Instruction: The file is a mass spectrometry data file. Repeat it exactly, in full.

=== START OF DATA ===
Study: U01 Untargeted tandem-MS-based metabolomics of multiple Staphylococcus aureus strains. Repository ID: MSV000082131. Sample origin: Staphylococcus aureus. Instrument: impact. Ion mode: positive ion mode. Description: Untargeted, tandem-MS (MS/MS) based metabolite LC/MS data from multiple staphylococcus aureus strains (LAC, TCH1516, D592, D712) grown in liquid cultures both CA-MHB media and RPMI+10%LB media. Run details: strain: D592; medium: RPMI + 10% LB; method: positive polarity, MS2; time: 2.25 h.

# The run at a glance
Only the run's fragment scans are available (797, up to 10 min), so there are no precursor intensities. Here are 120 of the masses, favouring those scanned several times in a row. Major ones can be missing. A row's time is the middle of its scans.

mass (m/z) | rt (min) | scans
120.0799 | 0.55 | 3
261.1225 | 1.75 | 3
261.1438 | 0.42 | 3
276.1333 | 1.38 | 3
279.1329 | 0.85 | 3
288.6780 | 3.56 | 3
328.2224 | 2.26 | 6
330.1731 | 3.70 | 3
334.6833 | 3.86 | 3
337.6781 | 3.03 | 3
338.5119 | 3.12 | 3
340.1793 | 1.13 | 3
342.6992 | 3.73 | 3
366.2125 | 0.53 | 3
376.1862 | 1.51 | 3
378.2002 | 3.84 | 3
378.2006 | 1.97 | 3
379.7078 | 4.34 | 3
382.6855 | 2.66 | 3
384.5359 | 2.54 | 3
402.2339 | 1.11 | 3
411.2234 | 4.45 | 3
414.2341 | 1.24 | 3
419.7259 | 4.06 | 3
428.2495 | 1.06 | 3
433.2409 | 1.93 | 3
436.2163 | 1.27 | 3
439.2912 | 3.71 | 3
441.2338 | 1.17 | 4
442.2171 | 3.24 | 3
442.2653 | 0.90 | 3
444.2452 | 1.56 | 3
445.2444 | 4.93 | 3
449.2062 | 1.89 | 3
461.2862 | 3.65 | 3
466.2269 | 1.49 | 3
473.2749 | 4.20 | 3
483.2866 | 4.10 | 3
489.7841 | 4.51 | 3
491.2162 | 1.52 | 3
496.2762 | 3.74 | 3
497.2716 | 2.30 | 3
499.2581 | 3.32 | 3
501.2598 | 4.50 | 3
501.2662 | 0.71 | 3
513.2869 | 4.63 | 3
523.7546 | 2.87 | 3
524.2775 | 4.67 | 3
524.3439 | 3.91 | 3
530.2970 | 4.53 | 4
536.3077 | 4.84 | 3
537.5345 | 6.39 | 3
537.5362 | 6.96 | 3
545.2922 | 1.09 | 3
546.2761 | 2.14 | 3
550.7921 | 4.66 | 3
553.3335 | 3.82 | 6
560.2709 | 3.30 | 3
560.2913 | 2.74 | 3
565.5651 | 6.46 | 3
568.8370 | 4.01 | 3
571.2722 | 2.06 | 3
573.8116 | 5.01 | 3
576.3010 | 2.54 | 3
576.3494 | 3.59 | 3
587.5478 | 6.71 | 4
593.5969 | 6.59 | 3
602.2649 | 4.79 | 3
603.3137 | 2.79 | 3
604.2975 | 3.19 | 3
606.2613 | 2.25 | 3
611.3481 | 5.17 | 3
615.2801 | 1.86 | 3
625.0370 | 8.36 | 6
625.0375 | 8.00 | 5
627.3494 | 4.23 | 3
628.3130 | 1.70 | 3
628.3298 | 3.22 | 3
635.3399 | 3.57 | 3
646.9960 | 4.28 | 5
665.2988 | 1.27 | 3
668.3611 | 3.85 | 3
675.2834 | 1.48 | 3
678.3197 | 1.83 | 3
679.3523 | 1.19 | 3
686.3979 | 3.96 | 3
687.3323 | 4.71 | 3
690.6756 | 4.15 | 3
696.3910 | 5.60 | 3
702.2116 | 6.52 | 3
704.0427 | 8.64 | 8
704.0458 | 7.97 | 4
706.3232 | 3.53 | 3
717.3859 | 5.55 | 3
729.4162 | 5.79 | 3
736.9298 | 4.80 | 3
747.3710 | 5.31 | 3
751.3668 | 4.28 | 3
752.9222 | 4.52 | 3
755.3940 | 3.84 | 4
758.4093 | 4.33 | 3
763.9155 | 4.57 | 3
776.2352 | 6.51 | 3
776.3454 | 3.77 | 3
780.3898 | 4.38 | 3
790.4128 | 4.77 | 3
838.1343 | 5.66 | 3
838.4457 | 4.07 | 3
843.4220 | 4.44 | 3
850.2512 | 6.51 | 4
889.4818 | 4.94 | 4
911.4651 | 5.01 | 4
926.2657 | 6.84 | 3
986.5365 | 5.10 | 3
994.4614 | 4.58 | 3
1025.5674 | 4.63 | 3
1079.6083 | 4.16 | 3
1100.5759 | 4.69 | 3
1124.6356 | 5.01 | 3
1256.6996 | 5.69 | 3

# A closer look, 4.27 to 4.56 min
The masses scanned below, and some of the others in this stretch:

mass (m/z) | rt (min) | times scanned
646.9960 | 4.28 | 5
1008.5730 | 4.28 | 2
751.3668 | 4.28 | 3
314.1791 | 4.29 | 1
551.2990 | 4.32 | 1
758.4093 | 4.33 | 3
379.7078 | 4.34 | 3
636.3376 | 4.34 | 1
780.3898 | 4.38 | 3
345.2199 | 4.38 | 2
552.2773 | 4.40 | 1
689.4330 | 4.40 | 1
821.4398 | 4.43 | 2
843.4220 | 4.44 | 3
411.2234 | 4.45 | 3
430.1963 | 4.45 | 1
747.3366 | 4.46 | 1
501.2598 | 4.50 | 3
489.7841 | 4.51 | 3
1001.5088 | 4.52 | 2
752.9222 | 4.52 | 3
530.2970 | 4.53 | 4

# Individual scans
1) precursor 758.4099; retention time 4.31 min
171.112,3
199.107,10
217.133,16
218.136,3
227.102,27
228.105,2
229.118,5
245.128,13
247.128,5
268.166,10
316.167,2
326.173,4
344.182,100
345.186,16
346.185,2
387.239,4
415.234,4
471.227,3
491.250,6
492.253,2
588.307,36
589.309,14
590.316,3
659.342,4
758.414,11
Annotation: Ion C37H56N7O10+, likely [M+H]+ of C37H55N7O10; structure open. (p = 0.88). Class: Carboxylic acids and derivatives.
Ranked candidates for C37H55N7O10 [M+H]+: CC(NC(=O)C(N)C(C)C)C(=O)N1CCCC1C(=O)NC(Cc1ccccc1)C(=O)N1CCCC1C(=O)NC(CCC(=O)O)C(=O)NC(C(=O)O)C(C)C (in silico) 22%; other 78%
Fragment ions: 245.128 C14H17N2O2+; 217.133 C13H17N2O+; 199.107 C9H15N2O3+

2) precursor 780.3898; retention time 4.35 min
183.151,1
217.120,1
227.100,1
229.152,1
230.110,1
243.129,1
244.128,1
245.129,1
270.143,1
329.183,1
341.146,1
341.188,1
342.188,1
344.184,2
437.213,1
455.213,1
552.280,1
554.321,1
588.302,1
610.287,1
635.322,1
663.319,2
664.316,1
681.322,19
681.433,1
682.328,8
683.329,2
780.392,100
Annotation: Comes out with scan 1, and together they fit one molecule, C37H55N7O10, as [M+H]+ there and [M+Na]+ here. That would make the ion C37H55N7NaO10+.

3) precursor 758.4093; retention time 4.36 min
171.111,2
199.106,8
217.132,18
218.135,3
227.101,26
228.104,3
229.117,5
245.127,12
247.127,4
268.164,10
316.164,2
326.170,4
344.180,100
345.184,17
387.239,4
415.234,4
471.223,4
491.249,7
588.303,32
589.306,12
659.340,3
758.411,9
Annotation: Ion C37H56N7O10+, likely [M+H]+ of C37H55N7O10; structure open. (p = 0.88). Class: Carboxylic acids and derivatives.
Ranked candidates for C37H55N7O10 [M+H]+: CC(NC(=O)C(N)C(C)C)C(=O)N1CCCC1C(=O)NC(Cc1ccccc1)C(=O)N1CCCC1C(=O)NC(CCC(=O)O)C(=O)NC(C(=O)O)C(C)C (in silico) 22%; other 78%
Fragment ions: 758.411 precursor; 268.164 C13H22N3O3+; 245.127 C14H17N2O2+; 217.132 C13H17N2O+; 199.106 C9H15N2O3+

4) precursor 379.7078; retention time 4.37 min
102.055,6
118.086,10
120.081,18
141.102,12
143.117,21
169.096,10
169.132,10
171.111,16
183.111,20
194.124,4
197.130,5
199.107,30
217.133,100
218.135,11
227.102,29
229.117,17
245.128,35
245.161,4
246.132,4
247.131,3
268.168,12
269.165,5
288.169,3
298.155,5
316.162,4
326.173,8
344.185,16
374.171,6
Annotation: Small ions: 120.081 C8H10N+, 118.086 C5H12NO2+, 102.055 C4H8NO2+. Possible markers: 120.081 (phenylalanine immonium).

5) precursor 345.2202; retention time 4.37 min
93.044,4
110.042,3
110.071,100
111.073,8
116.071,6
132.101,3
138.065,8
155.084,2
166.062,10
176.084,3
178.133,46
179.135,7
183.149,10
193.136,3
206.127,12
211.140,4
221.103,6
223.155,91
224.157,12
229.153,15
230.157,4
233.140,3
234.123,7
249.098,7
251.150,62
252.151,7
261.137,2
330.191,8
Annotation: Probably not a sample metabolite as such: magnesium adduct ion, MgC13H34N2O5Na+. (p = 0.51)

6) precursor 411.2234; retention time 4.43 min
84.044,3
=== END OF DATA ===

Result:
Study: U01 Untargeted tandem-MS-based metabolomics of multiple Staphylococcus aureus strains. Repository ID: MSV000082131. Sample origin: Staphylococcus aureus. Instrument: impact. Ion mode: positive ion mode. Description: Untargeted, tandem-MS (MS/MS) based metabolite LC/MS data from multiple staphylococcus aureus strains (LAC, TCH1516, D592, D712) grown in liquid cultures both CA-MHB media and RPMI+10%LB media. Run details: strain: D592; medium: RPMI + 10% LB; method: positive polarity, MS2; time: 2.25 h.

# The run at a glance
Only the run's fragment scans are available (797, up to 10 min), so there are no precursor intensities. Here are 120 of the masses, favouring those scanned several times in a row. Major ones can be missing. A row's time is the middle of its scans.

mass (m/z) | rt (min) | scans
120.0799 | 0.55 | 3
261.1225 | 1.75 | 3
261.1438 | 0.42 | 3
276.1333 | 1.38 | 3
279.1329 | 0.85 | 3
288.6780 | 3.56 | 3
328.2224 | 2.26 | 6
330.1731 | 3.70 | 3
334.6833 | 3.86 | 3
337.6781 | 3.03 | 3
338.5119 | 3.12 | 3
340.1793 | 1.13 | 3
342.6992 | 3.73 | 3
366.2125 | 0.53 | 3
376.1862 | 1.51 | 3
378.2002 | 3.84 | 3
378.2006 | 1.97 | 3
379.7078 | 4.34 | 3
382.6855 | 2.66 | 3
384.5359 | 2.54 | 3
402.2339 | 1.11 | 3
411.2234 | 4.45 | 3
414.2341 | 1.24 | 3
419.7259 | 4.06 | 3
428.2495 | 1.06 | 3
433.2409 | 1.93 | 3
436.2163 | 1.27 | 3
439.2912 | 3.71 | 3
441.2338 | 1.17 | 4
442.2171 | 3.24 | 3
442.2653 | 0.90 | 3
444.2452 | 1.56 | 3
445.2444 | 4.93 | 3
449.2062 | 1.89 | 3
461.2862 | 3.65 | 3
466.2269 | 1.49 | 3
473.2749 | 4.20 | 3
483.2866 | 4.10 | 3
489.7841 | 4.51 | 3
491.2162 | 1.52 | 3
496.2762 | 3.74 | 3
497.2716 | 2.30 | 3
499.2581 | 3.32 | 3
501.2598 | 4.50 | 3
501.2662 | 0.71 | 3
513.2869 | 4.63 | 3
523.7546 | 2.87 | 3
524.2775 | 4.67 | 3
524.3439 | 3.91 | 3
530.2970 | 4.53 | 4
536.3077 | 4.84 | 3
537.5345 | 6.39 | 3
537.5362 | 6.96 | 3
545.2922 | 1.09 | 3
546.2761 | 2.14 | 3
550.7921 | 4.66 | 3
553.3335 | 3.82 | 6
560.2709 | 3.30 | 3
560.2913 | 2.74 | 3
565.5651 | 6.46 | 3
568.8370 | 4.01 | 3
571.2722 | 2.06 | 3
573.8116 | 5.01 | 3
576.3010 | 2.54 | 3
576.3494 | 3.59 | 3
587.5478 | 6.71 | 4
593.5969 | 6.59 | 3
602.2649 | 4.79 | 3
603.3137 | 2.79 | 3
604.2975 | 3.19 | 3
606.2613 | 2.25 | 3
611.3481 | 5.17 | 3
615.2801 | 1.86 | 3
625.0370 | 8.36 | 6
625.0375 | 8.00 | 5
627.3494 | 4.23 | 3
628.3130 | 1.70 | 3
628.3298 | 3.22 | 3
635.3399 | 3.57 | 3
646.9960 | 4.28 | 5
665.2988 | 1.27 | 3
668.3611 | 3.85 | 3
675.2834 | 1.48 | 3
678.3197 | 1.83 | 3
679.3523 | 1.19 | 3
686.3979 | 3.96 | 3
687.3323 | 4.71 | 3
690.6756 | 4.15 | 3
696.3910 | 5.60 | 3
702.2116 | 6.52 | 3
704.0427 | 8.64 | 8
704.0458 | 7.97 | 4
706.3232 | 3.53 | 3
717.3859 | 5.55 | 3
729.4162 | 5.79 | 3
736.9298 | 4.80 | 3
747.3710 | 5.31 | 3
751.3668 | 4.28 | 3
752.9222 | 4.52 | 3
755.3940 | 3.84 | 4
758.4093 | 4.33 | 3
763.9155 | 4.57 | 3
776.2352 | 6.51 | 3
776.3454 | 3.77 | 3
780.3898 | 4.38 | 3
790.4128 | 4.77 | 3
838.1343 | 5.66 | 3
838.4457 | 4.07 | 3
843.4220 | 4.44 | 3
850.2512 | 6.51 | 4
889.4818 | 4.94 | 4
911.4651 | 5.01 | 4
926.2657 | 6.84 | 3
986.5365 | 5.10 | 3
994.4614 | 4.58 | 3
1025.5674 | 4.63 | 3
1079.6083 | 4.16 | 3
1100.5759 | 4.69 | 3
1124.6356 | 5.01 | 3
1256.6996 | 5.69 | 3

# A closer look, 4.27 to 4.56 min
The masses scanned below, and some of the others in this stretch:

mass (m/z) | rt (min) | times scanned
646.9960 | 4.28 | 5
1008.5730 | 4.28 | 2
751.3668 | 4.28 | 3
314.1791 | 4.29 | 1
551.2990 | 4.32 | 1
758.4093 | 4.33 | 3
379.7078 | 4.34 | 3
636.3376 | 4.34 | 1
780.3898 | 4.38 | 3
345.2199 | 4.38 | 2
552.2773 | 4.40 | 1
689.4330 | 4.40 | 1
821.4398 | 4.43 | 2
843.4220 | 4.44 | 3
411.2234 | 4.45 | 3
430.1963 | 4.45 | 1
747.3366 | 4.46 | 1
501.2598 | 4.50 | 3
489.7841 | 4.51 | 3
1001.5088 | 4.52 | 2
752.9222 | 4.52 | 3
530.2970 | 4.53 | 4

# Individual scans
1) precursor 758.4099; retention time 4.31 min
171.112,3
199.107,10
217.133,16
218.136,3
227.102,27
228.105,2
229.118,5
245.128,13
247.128,5
268.166,10
316.167,2
326.173,4
344.182,100
345.186,16
346.185,2
387.239,4
415.234,4
471.227,3
491.250,6
492.253,2
588.307,36
589.309,14
590.316,3
659.342,4
758.414,11
Annotation: Ion C37H56N7O10+, likely [M+H]+ of C37H55N7O10; structure open. (p = 0.88). Class: Carboxylic acids and derivatives.
Ranked candidates for C37H55N7O10 [M+H]+: CC(NC(=O)C(N)C(C)C)C(=O)N1CCCC1C(=O)NC(Cc1ccccc1)C(=O)N1CCCC1C(=O)NC(CCC(=O)O)C(=O)NC(C(=O)O)C(C)C (in silico) 22%; other 78%
Fragment ions: 245.128 C14H17N2O2+; 217.133 C13H17N2O+; 199.107 C9H15N2O3+

2) precursor 780.3898; retention time 4.35 min
183.151,1
217.120,1
227.100,1
229.152,1
230.110,1
243.129,1
244.128,1
245.129,1
270.143,1
329.183,1
341.146,1
341.188,1
342.188,1
344.184,2
437.213,1
455.213,1
552.280,1
554.321,1
588.302,1
610.287,1
635.322,1
663.319,2
664.316,1
681.322,19
681.433,1
682.328,8
683.329,2
780.392,100
Annotation: Comes out with scan 1, and together they fit one molecule, C37H55N7O10, as [M+H]+ there and [M+Na]+ here. That would make the ion C37H55N7NaO10+.

3) precursor 758.4093; retention time 4.36 min
171.111,2
199.106,8
217.132,18
218.135,3
227.101,26
228.104,3
229.117,5
245.127,12
247.127,4
268.164,10
316.164,2
326.170,4
344.180,100
345.184,17
387.239,4
415.234,4
471.223,4
491.249,7
588.303,32
589.306,12
659.340,3
758.411,9
Annotation: Ion C37H56N7O10+, likely [M+H]+ of C37H55N7O10; structure open. (p = 0.88). Class: Carboxylic acids and derivatives.
Ranked candidates for C37H55N7O10 [M+H]+: CC(NC(=O)C(N)C(C)C)C(=O)N1CCCC1C(=O)NC(Cc1ccccc1)C(=O)N1CCCC1C(=O)NC(CCC(=O)O)C(=O)NC(C(=O)O)C(C)C (in silico) 22%; other 78%
Fragment ions: 758.411 precursor; 268.164 C13H22N3O3+; 245.127 C14H17N2O2+; 217.132 C13H17N2O+; 199.106 C9H15N2O3+

4) precursor 379.7078; retention time 4.37 min
102.055,6
118.086,10
120.081,18
141.102,12
143.117,21
169.096,10
169.132,10
171.111,16
183.111,20
194.124,4
197.130,5
199.107,30
217.133,100
218.135,11
227.102,29
229.117,17
245.128,35
245.161,4
246.132,4
247.131,3
268.168,12
269.165,5
288.169,3
298.155,5
316.162,4
326.173,8
344.185,16
374.171,6
Annotation: Small ions: 120.081 C8H10N+, 118.086 C5H12NO2+, 102.055 C4H8NO2+. Possible markers: 120.081 (phenylalanine immonium).

5) precursor 345.2202; retention time 4.37 min
93.044,4
110.042,3
110.071,100
111.073,8
116.071,6
132.101,3
138.065,8
155.084,2
166.062,10
176.084,3
178.133,46
179.135,7
183.149,10
193.136,3
206.127,12
211.140,4
221.103,6
223.155,91
224.157,12
229.153,15
230.157,4
233.140,3
234.123,7
249.098,7
251.150,62
252.151,7
261.137,2
330.191,8
Annotation: Probably not a sample metabolite as such: magnesium adduct ion, MgC13H34N2O5Na+. (p = 0.51)

6) precursor 411.2234; retention time 4.43 min
84.044,3